Bush Beans vs Pole Beans: Which One Should I Grow?

Hands hold some freshly harvest green beans
Beans At-A-Glance
Deciding between bush beans vs pole beans? Learn about the differences and which one may be best for your gardening needs.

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If you’ve been scouring garden websites or staring at seed packets, you’ve probably noticed that green beans are called bush beans vs pole beans. Both are green beans and delicious, but they do have some differences.

Are bush beans the same as green beans?

Yes, but so are pole beans! Both fall under the green bean umbrella. 

A bush bean plant grows in the garden

What’s the difference between bush beans vs pole beans?

Pole bean plants grow incredibly high. Different varieties may reach as high as 10-15 feet! They don’t take up a lot of space in your garden because they grow up instead of out. Most folks grow them up a trellis or pole (hence the name) to take advantage of the vertical space and make harvesting easy.

On the other hand, bush bean plants typically stop growing at two feet in height, and their growth habit is more compact, so they grow into a bushy plant instead of a tall vine. While bush beans can be easier to grow because they need less support, their harvest usually comes all at once, leaving you with a massive amount of beans. On the other hand, pole beans continue to produce beans as their vines grow. Pole beans are a good choice if you’re looking for a steady supply of beans for fresh eating throughout the summer.

Are pole beans or bush beans better?

It depends on what you’re looking for! Here’s how to tell whether to plant bush beans vs pole beans:

Choose pole beans if:

  • You want to sow all your bean seeds at once, and have continuous harvests. Pole beans will put out a steady supply of beans.
  • You are working with a smaller space—pole beans don’t have a large footprint, since they grow up instead of out!
  • Your vegetable garden is in-ground.
  • You want a higher yield of beans—you can expect around two pounds of beans per plant. 

Choose bush beans if:

  • You want to harvest your beans all at once, which can be great if you are trying to can or otherwise preserve beans for the winter. You can also stagger your bush bean plantings to space out your bean harvests.
  • You are planting in raised beds or containers—pole beans can be hard to reach in taller garden plantings!
  • You don’t want too big of a harvest that will leave you overwhelmed with beans—bush beans produce about 1/2 pound of beans per plant versus the 2 pound cumulative harvests of pole beans.
  • You don’t want to worry about trellises or other support systems.

Bean vines climb up a trellis

Do bush beans keep producing?

They do, if your growing season is long enough! Bush beans tend to put out all their beans at once, but once you harvest them, you may be able to get a second round out of them before the frost hits.

What is the best-tasting bush bean?

We’ll always suggest that you chat with your local master gardeners group, seed store, or gardening experts in your area to find the best bean varieties for your unique microclimate. That being said, here are some of our favorite bush varieties for the Growfully Gardens.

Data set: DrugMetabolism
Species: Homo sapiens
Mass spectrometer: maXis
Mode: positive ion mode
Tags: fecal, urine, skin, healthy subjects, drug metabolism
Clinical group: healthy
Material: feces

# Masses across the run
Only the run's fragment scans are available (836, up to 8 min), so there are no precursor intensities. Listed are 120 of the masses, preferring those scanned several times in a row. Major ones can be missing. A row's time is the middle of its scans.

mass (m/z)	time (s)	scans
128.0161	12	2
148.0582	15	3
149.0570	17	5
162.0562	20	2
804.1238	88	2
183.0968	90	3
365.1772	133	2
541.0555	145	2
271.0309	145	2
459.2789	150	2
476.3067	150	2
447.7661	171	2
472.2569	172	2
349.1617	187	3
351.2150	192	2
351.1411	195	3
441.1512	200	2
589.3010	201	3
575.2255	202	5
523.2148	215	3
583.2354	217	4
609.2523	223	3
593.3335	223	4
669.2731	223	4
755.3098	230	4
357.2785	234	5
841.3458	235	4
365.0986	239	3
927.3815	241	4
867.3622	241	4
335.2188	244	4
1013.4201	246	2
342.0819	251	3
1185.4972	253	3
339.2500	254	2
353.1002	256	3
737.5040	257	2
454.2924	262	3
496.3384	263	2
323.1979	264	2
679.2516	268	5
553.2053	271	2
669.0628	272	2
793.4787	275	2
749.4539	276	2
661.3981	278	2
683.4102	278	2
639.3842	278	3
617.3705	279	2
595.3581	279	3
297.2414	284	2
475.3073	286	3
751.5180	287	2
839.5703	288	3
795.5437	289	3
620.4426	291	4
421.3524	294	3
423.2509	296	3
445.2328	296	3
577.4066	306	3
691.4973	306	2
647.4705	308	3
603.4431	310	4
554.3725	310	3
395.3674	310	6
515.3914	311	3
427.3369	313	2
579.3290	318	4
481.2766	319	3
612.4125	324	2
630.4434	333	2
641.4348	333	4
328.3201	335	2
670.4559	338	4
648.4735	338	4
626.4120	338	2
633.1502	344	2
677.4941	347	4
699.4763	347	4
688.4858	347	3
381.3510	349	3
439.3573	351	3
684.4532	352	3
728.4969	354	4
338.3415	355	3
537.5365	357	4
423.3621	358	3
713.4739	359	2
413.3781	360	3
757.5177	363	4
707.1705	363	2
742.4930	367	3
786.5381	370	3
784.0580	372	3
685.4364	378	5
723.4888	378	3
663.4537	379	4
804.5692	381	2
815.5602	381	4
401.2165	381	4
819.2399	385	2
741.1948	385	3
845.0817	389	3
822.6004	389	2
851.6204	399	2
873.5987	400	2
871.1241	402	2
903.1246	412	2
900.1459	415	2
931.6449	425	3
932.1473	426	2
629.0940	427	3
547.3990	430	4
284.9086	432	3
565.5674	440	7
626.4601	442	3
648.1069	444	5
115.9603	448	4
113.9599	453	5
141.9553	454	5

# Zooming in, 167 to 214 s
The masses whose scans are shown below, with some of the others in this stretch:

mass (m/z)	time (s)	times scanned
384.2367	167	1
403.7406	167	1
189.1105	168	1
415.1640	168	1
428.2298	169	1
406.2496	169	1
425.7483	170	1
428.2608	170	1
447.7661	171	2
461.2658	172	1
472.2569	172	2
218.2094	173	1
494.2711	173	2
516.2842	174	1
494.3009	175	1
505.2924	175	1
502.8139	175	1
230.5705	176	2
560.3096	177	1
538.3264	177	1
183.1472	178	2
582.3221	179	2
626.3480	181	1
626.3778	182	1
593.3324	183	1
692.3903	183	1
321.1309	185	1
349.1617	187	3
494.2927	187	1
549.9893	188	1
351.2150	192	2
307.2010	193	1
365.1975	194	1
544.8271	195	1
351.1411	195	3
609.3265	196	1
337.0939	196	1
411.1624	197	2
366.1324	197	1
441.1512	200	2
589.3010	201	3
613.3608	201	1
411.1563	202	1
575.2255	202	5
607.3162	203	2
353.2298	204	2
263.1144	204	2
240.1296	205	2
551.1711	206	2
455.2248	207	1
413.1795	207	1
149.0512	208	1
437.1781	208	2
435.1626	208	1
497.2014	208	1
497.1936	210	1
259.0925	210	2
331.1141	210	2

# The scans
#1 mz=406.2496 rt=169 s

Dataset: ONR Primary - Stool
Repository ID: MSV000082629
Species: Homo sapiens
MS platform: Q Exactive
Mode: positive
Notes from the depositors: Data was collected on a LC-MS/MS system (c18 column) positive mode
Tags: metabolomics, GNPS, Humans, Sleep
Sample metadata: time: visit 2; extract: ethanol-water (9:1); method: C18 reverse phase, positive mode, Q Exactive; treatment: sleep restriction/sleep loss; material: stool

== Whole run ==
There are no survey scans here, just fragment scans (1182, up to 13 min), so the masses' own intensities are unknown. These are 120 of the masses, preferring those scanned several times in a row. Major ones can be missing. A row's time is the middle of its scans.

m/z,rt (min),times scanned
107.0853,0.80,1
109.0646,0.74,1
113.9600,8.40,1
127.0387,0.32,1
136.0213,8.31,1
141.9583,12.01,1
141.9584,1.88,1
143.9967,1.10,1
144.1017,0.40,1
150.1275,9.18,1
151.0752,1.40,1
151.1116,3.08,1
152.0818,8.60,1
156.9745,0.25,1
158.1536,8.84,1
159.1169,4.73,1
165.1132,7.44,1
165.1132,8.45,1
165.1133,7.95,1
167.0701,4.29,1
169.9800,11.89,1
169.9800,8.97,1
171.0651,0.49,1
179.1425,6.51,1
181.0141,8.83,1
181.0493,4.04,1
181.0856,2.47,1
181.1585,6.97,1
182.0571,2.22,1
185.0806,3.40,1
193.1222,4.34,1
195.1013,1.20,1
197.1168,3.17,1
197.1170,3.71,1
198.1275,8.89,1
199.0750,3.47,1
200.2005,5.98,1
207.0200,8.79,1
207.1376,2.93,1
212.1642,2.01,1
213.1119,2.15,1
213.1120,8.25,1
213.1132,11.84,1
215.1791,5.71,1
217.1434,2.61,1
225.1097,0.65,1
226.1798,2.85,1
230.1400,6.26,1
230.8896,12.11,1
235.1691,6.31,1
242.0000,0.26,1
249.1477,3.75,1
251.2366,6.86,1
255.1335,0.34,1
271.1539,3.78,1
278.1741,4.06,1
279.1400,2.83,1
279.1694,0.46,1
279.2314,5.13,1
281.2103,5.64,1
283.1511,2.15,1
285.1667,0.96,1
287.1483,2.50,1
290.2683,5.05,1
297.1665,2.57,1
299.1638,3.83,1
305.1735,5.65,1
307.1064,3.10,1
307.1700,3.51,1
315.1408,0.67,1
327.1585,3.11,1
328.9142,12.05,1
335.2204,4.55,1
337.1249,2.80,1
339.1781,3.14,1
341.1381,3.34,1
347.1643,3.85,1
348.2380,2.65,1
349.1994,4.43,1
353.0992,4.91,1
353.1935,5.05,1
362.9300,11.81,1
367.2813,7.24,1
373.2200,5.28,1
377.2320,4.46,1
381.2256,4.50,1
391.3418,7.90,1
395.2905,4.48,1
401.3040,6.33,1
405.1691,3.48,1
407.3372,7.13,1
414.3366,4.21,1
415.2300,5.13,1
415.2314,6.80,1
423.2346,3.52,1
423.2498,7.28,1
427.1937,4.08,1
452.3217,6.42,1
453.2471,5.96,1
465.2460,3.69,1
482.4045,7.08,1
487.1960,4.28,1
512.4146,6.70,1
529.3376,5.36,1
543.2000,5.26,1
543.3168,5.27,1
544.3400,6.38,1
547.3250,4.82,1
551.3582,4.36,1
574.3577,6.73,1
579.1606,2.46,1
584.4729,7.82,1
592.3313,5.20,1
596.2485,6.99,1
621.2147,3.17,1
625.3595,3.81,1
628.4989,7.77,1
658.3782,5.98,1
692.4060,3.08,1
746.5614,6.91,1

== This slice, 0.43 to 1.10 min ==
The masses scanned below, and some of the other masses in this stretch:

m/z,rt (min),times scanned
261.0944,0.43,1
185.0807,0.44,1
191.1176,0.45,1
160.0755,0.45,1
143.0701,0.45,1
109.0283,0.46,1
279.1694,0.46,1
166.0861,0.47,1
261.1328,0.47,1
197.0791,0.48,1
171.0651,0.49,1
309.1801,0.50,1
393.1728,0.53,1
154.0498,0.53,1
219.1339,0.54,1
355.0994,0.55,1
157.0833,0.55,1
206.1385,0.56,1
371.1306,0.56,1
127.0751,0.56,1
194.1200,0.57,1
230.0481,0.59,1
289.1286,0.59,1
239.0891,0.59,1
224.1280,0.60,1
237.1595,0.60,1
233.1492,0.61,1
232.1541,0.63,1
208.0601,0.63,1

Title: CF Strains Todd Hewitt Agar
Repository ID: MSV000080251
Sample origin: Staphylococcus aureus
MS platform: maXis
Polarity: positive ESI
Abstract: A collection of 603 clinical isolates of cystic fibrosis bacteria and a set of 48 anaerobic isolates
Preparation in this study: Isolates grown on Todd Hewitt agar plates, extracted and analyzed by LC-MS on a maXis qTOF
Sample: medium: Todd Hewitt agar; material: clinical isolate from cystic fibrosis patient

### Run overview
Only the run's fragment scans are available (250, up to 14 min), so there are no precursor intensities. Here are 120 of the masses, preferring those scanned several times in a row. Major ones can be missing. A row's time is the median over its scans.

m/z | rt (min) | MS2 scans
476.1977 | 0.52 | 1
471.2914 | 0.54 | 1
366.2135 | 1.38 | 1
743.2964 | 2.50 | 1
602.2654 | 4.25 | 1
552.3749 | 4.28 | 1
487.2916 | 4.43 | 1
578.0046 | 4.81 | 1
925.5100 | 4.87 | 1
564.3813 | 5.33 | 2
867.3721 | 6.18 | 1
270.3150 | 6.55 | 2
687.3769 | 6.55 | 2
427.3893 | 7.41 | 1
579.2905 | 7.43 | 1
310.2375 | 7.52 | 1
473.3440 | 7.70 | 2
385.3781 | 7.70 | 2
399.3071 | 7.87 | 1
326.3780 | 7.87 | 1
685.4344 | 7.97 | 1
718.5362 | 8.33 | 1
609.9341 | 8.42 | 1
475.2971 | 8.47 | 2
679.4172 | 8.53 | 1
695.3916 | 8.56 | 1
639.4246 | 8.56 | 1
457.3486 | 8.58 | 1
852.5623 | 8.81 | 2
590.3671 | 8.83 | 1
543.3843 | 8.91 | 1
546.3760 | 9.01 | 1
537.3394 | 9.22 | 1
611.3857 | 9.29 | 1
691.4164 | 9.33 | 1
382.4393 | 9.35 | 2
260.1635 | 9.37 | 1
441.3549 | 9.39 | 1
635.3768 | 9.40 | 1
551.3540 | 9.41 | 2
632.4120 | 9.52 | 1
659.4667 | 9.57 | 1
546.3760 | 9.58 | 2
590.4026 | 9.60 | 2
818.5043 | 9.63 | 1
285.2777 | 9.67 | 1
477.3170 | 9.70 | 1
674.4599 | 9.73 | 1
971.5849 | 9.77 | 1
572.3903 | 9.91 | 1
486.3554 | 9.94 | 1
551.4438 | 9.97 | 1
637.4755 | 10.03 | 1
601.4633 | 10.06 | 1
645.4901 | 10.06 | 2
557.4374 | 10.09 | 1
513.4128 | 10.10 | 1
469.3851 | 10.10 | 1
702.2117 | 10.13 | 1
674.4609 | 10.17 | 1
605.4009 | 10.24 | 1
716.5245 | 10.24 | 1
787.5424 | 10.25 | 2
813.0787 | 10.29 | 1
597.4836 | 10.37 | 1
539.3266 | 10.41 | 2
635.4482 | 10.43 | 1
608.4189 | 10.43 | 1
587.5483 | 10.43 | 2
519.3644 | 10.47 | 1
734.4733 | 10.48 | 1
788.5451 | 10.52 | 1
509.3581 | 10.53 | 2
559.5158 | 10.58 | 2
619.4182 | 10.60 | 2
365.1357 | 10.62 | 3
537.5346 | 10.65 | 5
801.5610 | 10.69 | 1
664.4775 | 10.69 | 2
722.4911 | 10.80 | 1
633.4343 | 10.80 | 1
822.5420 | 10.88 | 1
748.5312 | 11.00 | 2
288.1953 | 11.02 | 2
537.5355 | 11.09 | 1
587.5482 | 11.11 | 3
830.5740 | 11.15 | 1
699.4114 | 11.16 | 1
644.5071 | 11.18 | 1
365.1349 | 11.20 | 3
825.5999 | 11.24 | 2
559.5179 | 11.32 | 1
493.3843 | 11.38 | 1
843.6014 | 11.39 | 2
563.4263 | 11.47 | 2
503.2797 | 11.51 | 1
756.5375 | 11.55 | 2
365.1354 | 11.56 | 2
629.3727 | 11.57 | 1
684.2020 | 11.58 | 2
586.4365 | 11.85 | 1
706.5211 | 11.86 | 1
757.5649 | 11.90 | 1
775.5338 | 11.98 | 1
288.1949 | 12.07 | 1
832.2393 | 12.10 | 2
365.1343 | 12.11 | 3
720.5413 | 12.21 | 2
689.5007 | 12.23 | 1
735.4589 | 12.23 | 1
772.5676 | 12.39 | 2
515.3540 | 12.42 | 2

• Provider (bush)—This classic snap bean is our absolutely favorite traditional bush green bean. It lives up to its name—providing bushels and bushels of tender, crisp, bright green beans! It’s great for fresh eating, freezing, and canning. We’ll never be without it in our gardens.
  • Dragon’s Tongue (bush)—This Romano-type “green” bean isn’t really green at all! It’s long, thick, flat, and speckled with purple and white splotches that turn green when cooked.
  • Cherokee Wax (bush)—Wax style beans are typically yellow in color (making them way easy to harvest) and have a soft, waxy texture. This open-pollinated heirloom is one of our favorites.

What are the best pole bean varieties?

It’s widely accepted that the flavor of pole beans is far superior to bush beans (although some bush bean cultivars are catching up). Pole beans tend to be more tender, sweet, and starchy. We love:

  • Kentucky Wonder (Old Homestead) (pole)—This common bean heirloom variety has stuck around for good reason. The long, stringless pods are tender and delicious when young.
  • Blue Lake Stringless Bean (pole)—Blue Lake is an heirloom that produces heavily! The pods are packed with full green beanflavor.

Want to know more about growing green beans?

Learn everything you need to know about green beans, including when and where to plant, how to deal with pests, what to do about crop rotation, and what kind of mulch to use in our master guide to growing green beans.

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Cassie is a Certified Master Gardener and the founder of Growfully. She's been gardening organically for over two decades, and she's so excited to answer all the questions you have about gardening!
Meet Cassie
Meet Your Guide

Hi! My name is Cassie.

I’m a Certified Master Gardener and founder of Growfully. I’ve been gardening organically for over two decades, and I’m so excited to answer all the questions you have about gardening!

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